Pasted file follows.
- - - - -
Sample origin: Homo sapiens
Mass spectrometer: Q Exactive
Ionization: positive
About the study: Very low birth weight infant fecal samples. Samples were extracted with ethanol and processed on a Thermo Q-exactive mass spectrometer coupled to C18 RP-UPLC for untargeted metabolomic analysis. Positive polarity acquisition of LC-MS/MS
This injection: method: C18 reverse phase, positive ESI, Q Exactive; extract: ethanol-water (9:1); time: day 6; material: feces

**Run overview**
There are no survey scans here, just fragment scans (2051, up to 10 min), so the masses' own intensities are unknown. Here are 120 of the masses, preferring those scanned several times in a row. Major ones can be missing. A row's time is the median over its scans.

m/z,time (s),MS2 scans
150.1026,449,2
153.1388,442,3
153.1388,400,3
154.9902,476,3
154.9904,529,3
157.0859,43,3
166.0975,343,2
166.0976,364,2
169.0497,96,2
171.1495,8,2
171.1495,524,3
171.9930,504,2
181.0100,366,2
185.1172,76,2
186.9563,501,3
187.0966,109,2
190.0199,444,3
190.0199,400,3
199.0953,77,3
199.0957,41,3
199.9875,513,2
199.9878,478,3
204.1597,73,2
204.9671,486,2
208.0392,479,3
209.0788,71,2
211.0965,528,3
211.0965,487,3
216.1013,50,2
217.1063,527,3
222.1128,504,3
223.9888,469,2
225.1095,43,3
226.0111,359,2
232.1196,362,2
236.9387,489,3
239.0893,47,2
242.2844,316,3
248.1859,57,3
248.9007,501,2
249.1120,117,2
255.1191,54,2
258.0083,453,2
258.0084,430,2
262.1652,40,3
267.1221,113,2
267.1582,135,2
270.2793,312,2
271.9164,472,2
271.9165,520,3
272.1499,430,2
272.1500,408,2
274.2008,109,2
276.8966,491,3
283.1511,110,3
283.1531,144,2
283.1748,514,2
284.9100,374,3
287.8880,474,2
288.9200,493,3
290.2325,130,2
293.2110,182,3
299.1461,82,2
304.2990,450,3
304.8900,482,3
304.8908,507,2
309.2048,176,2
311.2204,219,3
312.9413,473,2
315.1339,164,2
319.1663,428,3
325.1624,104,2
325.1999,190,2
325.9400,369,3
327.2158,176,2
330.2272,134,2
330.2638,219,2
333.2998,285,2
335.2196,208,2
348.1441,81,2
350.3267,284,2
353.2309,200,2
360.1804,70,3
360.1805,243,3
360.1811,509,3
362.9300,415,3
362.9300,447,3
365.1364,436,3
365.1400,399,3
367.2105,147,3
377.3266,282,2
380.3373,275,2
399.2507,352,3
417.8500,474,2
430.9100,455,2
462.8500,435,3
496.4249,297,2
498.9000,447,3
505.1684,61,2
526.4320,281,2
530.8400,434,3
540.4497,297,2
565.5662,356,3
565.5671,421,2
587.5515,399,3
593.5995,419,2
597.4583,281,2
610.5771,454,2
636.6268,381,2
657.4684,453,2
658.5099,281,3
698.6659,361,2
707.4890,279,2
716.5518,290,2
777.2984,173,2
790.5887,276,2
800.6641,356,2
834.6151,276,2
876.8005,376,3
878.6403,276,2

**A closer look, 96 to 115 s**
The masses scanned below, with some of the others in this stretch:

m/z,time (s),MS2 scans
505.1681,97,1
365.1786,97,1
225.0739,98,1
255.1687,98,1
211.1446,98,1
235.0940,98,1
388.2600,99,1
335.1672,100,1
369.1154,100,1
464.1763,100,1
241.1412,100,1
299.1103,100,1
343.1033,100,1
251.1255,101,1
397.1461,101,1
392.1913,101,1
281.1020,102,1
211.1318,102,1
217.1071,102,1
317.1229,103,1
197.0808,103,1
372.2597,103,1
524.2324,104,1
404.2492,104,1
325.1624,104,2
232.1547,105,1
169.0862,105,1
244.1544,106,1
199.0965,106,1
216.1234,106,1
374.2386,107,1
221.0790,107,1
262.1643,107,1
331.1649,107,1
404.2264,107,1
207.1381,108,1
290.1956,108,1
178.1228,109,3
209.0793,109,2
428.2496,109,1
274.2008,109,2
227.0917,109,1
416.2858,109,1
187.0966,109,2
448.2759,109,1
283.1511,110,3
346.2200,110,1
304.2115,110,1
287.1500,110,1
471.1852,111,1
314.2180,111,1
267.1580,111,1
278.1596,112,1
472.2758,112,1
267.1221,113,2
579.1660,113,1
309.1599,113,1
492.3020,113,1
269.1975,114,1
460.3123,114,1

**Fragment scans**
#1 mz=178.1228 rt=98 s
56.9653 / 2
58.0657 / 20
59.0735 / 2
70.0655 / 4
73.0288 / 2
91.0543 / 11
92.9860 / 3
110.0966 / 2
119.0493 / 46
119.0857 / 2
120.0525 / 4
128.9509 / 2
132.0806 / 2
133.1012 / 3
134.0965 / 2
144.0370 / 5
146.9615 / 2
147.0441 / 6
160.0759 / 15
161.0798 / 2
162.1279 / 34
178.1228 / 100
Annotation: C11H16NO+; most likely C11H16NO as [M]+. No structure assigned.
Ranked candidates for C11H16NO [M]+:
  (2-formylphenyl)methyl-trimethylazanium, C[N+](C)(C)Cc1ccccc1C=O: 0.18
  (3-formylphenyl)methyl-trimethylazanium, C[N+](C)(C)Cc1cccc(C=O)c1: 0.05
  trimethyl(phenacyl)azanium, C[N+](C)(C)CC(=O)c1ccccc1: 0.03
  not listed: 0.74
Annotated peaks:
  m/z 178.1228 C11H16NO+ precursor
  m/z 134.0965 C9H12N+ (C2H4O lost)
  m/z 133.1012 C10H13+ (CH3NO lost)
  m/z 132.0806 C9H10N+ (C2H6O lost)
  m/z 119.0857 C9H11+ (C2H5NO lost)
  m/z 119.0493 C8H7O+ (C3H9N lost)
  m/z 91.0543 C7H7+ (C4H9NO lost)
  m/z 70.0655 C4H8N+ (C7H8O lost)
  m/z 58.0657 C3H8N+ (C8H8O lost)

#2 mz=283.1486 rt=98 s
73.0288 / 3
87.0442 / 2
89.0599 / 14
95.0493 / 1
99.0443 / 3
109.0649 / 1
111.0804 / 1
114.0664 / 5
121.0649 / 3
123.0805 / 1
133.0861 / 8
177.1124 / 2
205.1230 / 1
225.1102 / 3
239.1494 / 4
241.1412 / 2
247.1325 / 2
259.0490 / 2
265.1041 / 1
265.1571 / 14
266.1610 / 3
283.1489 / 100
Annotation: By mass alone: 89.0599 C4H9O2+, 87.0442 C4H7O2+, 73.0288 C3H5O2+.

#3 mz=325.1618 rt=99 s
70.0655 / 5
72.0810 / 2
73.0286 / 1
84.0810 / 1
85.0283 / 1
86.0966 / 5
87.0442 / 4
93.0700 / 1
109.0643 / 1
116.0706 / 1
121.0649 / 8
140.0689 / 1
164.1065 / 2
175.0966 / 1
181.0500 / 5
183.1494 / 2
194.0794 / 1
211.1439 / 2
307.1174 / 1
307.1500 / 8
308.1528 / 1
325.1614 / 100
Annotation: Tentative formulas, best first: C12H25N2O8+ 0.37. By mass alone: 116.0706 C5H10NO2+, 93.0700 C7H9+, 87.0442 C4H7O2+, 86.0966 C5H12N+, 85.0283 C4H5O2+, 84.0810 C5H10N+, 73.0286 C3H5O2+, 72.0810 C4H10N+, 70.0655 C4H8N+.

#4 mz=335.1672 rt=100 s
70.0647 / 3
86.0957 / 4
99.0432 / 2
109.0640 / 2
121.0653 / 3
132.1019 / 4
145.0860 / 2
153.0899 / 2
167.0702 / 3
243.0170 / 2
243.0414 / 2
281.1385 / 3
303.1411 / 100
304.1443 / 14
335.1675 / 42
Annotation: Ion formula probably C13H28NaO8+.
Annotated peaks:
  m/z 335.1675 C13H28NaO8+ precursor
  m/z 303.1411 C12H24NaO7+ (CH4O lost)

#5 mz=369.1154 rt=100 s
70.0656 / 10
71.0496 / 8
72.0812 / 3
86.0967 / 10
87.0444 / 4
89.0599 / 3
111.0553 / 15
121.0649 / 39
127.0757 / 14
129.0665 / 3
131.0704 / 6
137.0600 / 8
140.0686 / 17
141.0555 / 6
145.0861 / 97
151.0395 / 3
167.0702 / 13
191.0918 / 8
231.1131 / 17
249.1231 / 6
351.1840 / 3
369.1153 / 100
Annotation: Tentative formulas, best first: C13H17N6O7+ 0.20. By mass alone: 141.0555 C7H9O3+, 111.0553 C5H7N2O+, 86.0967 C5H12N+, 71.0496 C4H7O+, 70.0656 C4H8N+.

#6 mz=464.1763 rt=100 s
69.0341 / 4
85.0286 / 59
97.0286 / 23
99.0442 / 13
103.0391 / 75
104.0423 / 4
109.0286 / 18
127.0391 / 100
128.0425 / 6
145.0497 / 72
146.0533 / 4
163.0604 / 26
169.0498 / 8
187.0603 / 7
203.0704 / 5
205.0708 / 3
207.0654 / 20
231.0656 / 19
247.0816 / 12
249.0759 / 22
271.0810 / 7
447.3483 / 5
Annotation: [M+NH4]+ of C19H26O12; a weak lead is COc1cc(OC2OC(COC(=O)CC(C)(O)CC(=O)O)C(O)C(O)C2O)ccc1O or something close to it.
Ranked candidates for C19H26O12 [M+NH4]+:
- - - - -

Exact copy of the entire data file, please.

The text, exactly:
Sample origin: Homo sapiens
Mass spectrometer: Q Exactive
Ionization: positive
About the study: Very low birth weight infant fecal samples. Samples were extracted with ethanol and processed on a Thermo Q-exactive mass spectrometer coupled to C18 RP-UPLC for untargeted metabolomic analysis. Positive polarity acquisition of LC-MS/MS
This injection: method: C18 reverse phase, positive ESI, Q Exactive; extract: ethanol-water (9:1); time: day 6; material: feces

**Run overview**
There are no survey scans here, just fragment scans (2051, up to 10 min), so the masses' own intensities are unknown. Here are 120 of the masses, preferring those scanned several times in a row. Major ones can be missing. A row's time is the median over its scans.

m/z,time (s),MS2 scans
150.1026,449,2
153.1388,442,3
153.1388,400,3
154.9902,476,3
154.9904,529,3
157.0859,43,3
166.0975,343,2
166.0976,364,2
169.0497,96,2
171.1495,8,2
171.1495,524,3
171.9930,504,2
181.0100,366,2
185.1172,76,2
186.9563,501,3
187.0966,109,2
190.0199,444,3
190.0199,400,3
199.0953,77,3
199.0957,41,3
199.9875,513,2
199.9878,478,3
204.1597,73,2
204.9671,486,2
208.0392,479,3
209.0788,71,2
211.0965,528,3
211.0965,487,3
216.1013,50,2
217.1063,527,3
222.1128,504,3
223.9888,469,2
225.1095,43,3
226.0111,359,2
232.1196,362,2
236.9387,489,3
239.0893,47,2
242.2844,316,3
248.1859,57,3
248.9007,501,2
249.1120,117,2
255.1191,54,2
258.0083,453,2
258.0084,430,2
262.1652,40,3
267.1221,113,2
267.1582,135,2
270.2793,312,2
271.9164,472,2
271.9165,520,3
272.1499,430,2
272.1500,408,2
274.2008,109,2
276.8966,491,3
283.1511,110,3
283.1531,144,2
283.1748,514,2
284.9100,374,3
287.8880,474,2
288.9200,493,3
290.2325,130,2
293.2110,182,3
299.1461,82,2
304.2990,450,3
304.8900,482,3
304.8908,507,2
309.2048,176,2
311.2204,219,3
312.9413,473,2
315.1339,164,2
319.1663,428,3
325.1624,104,2
325.1999,190,2
325.9400,369,3
327.2158,176,2
330.2272,134,2
330.2638,219,2
333.2998,285,2
335.2196,208,2
348.1441,81,2
350.3267,284,2
353.2309,200,2
360.1804,70,3
360.1805,243,3
360.1811,509,3
362.9300,415,3
362.9300,447,3
365.1364,436,3
365.1400,399,3
367.2105,147,3
377.3266,282,2
380.3373,275,2
399.2507,352,3
417.8500,474,2
430.9100,455,2
462.8500,435,3
496.4249,297,2
498.9000,447,3
505.1684,61,2
526.4320,281,2
530.8400,434,3
540.4497,297,2
565.5662,356,3
565.5671,421,2
587.5515,399,3
593.5995,419,2
597.4583,281,2
610.5771,454,2
636.6268,381,2
657.4684,453,2
658.5099,281,3
698.6659,361,2
707.4890,279,2
716.5518,290,2
777.2984,173,2
790.5887,276,2
800.6641,356,2
834.6151,276,2
876.8005,376,3
878.6403,276,2

**A closer look, 96 to 115 s**
The masses scanned below, with some of the others in this stretch:

m/z,time (s),MS2 scans
505.1681,97,1
365.1786,97,1
225.0739,98,1
255.1687,98,1
211.1446,98,1
235.0940,98,1
388.2600,99,1
335.1672,100,1
369.1154,100,1
464.1763,100,1
241.1412,100,1
299.1103,100,1
343.1033,100,1
251.1255,101,1
397.1461,101,1
392.1913,101,1
281.1020,102,1
211.1318,102,1
217.1071,102,1
317.1229,103,1
197.0808,103,1
372.2597,103,1
524.2324,104,1
404.2492,104,1
325.1624,104,2
232.1547,105,1
169.0862,105,1
244.1544,106,1
199.0965,106,1
216.1234,106,1
374.2386,107,1
221.0790,107,1
262.1643,107,1
331.1649,107,1
404.2264,107,1
207.1381,108,1
290.1956,108,1
178.1228,109,3
209.0793,109,2
428.2496,109,1
274.2008,109,2
227.0917,109,1
416.2858,109,1
187.0966,109,2
448.2759,109,1
283.1511,110,3
346.2200,110,1
304.2115,110,1
287.1500,110,1
471.1852,111,1
314.2180,111,1
267.1580,111,1
278.1596,112,1
472.2758,112,1
267.1221,113,2
579.1660,113,1
309.1599,113,1
492.3020,113,1
269.1975,114,1
460.3123,114,1

**Fragment scans**
#1 mz=178.1228 rt=98 s
56.9653 / 2
58.0657 / 20
59.0735 / 2
70.0655 / 4
73.0288 / 2
91.0543 / 11
92.9860 / 3
110.0966 / 2
119.0493 / 46
119.0857 / 2
120.0525 / 4
128.9509 / 2
132.0806 / 2
133.1012 / 3
134.0965 / 2
144.0370 / 5
146.9615 / 2
147.0441 / 6
160.0759 / 15
161.0798 / 2
162.1279 / 34
178.1228 / 100
Annotation: C11H16NO+; most likely C11H16NO as [M]+. No structure assigned.
Ranked candidates for C11H16NO [M]+:
  (2-formylphenyl)methyl-trimethylazanium, C[N+](C)(C)Cc1ccccc1C=O: 0.18
  (3-formylphenyl)methyl-trimethylazanium, C[N+](C)(C)Cc1cccc(C=O)c1: 0.05
  trimethyl(phenacyl)azanium, C[N+](C)(C)CC(=O)c1ccccc1: 0.03
  not listed: 0.74
Annotated peaks:
  m/z 178.1228 C11H16NO+ precursor
  m/z 134.0965 C9H12N+ (C2H4O lost)
  m/z 133.1012 C10H13+ (CH3NO lost)
  m/z 132.0806 C9H10N+ (C2H6O lost)
  m/z 119.0857 C9H11+ (C2H5NO lost)
  m/z 119.0493 C8H7O+ (C3H9N lost)
  m/z 91.0543 C7H7+ (C4H9NO lost)
  m/z 70.0655 C4H8N+ (C7H8O lost)
  m/z 58.0657 C3H8N+ (C8H8O lost)

#2 mz=283.1486 rt=98 s
73.0288 / 3
87.0442 / 2
89.0599 / 14
95.0493 / 1
99.0443 / 3
109.0649 / 1
111.0804 / 1
114.0664 / 5
121.0649 / 3
123.0805 / 1
133.0861 / 8
177.1124 / 2
205.1230 / 1
225.1102 / 3
239.1494 / 4
241.1412 / 2
247.1325 / 2
259.0490 / 2
265.1041 / 1
265.1571 / 14
266.1610 / 3
283.1489 / 100
Annotation: By mass alone: 89.0599 C4H9O2+, 87.0442 C4H7O2+, 73.0288 C3H5O2+.

#3 mz=325.1618 rt=99 s
70.0655 / 5
72.0810 / 2
73.0286 / 1
84.0810 / 1
85.0283 / 1
86.0966 / 5
87.0442 / 4
93.0700 / 1
109.0643 / 1
116.0706 / 1
121.0649 / 8
140.0689 / 1
164.1065 / 2
175.0966 / 1
181.0500 / 5
183.1494 / 2
194.0794 / 1
211.1439 / 2
307.1174 / 1
307.1500 / 8
308.1528 / 1
325.1614 / 100
Annotation: Tentative formulas, best first: C12H25N2O8+ 0.37. By mass alone: 116.0706 C5H10NO2+, 93.0700 C7H9+, 87.0442 C4H7O2+, 86.0966 C5H12N+, 85.0283 C4H5O2+, 84.0810 C5H10N+, 73.0286 C3H5O2+, 72.0810 C4H10N+, 70.0655 C4H8N+.

#4 mz=335.1672 rt=100 s
70.0647 / 3
86.0957 / 4
99.0432 / 2
109.0640 / 2
121.0653 / 3
132.1019 / 4
145.0860 / 2
153.0899 / 2
167.0702 / 3
243.0170 / 2
243.0414 / 2
281.1385 / 3
303.1411 / 100
304.1443 / 14
335.1675 / 42
Annotation: Ion formula probably C13H28NaO8+.
Annotated peaks:
  m/z 335.1675 C13H28NaO8+ precursor
  m/z 303.1411 C12H24NaO7+ (CH4O lost)

#5 mz=369.1154 rt=100 s
70.0656 / 10
71.0496 / 8
72.0812 / 3
86.0967 / 10
87.0444 / 4
89.0599 / 3
111.0553 / 15
121.0649 / 39
127.0757 / 14
129.0665 / 3
131.0704 / 6
137.0600 / 8
140.0686 / 17
141.0555 / 6
145.0861 / 97
151.0395 / 3
167.0702 / 13
191.0918 / 8
231.1131 / 17
249.1231 / 6
351.1840 / 3
369.1153 / 100
Annotation: Tentative formulas, best first: C13H17N6O7+ 0.20. By mass alone: 141.0555 C7H9O3+, 111.0553 C5H7N2O+, 86.0967 C5H12N+, 71.0496 C4H7O+, 70.0656 C4H8N+.

#6 mz=464.1763 rt=100 s
69.0341 / 4
85.0286 / 59
97.0286 / 23
99.0442 / 13
103.0391 / 75
104.0423 / 4
109.0286 / 18
127.0391 / 100
128.0425 / 6
145.0497 / 72
146.0533 / 4
163.0604 / 26
169.0498 / 8
187.0603 / 7
203.0704 / 5
205.0708 / 3
207.0654 / 20
231.0656 / 19
247.0816 / 12
249.0759 / 22
271.0810 / 7
447.3483 / 5
Annotation: [M+NH4]+ of C19H26O12; a weak lead is COc1cc(OC2OC(COC(=O)CC(C)(O)CC(=O)O)C(O)C(O)C2O)ccc1O or something close to it.
Ranked candidates for C19H26O12 [M+NH4]+: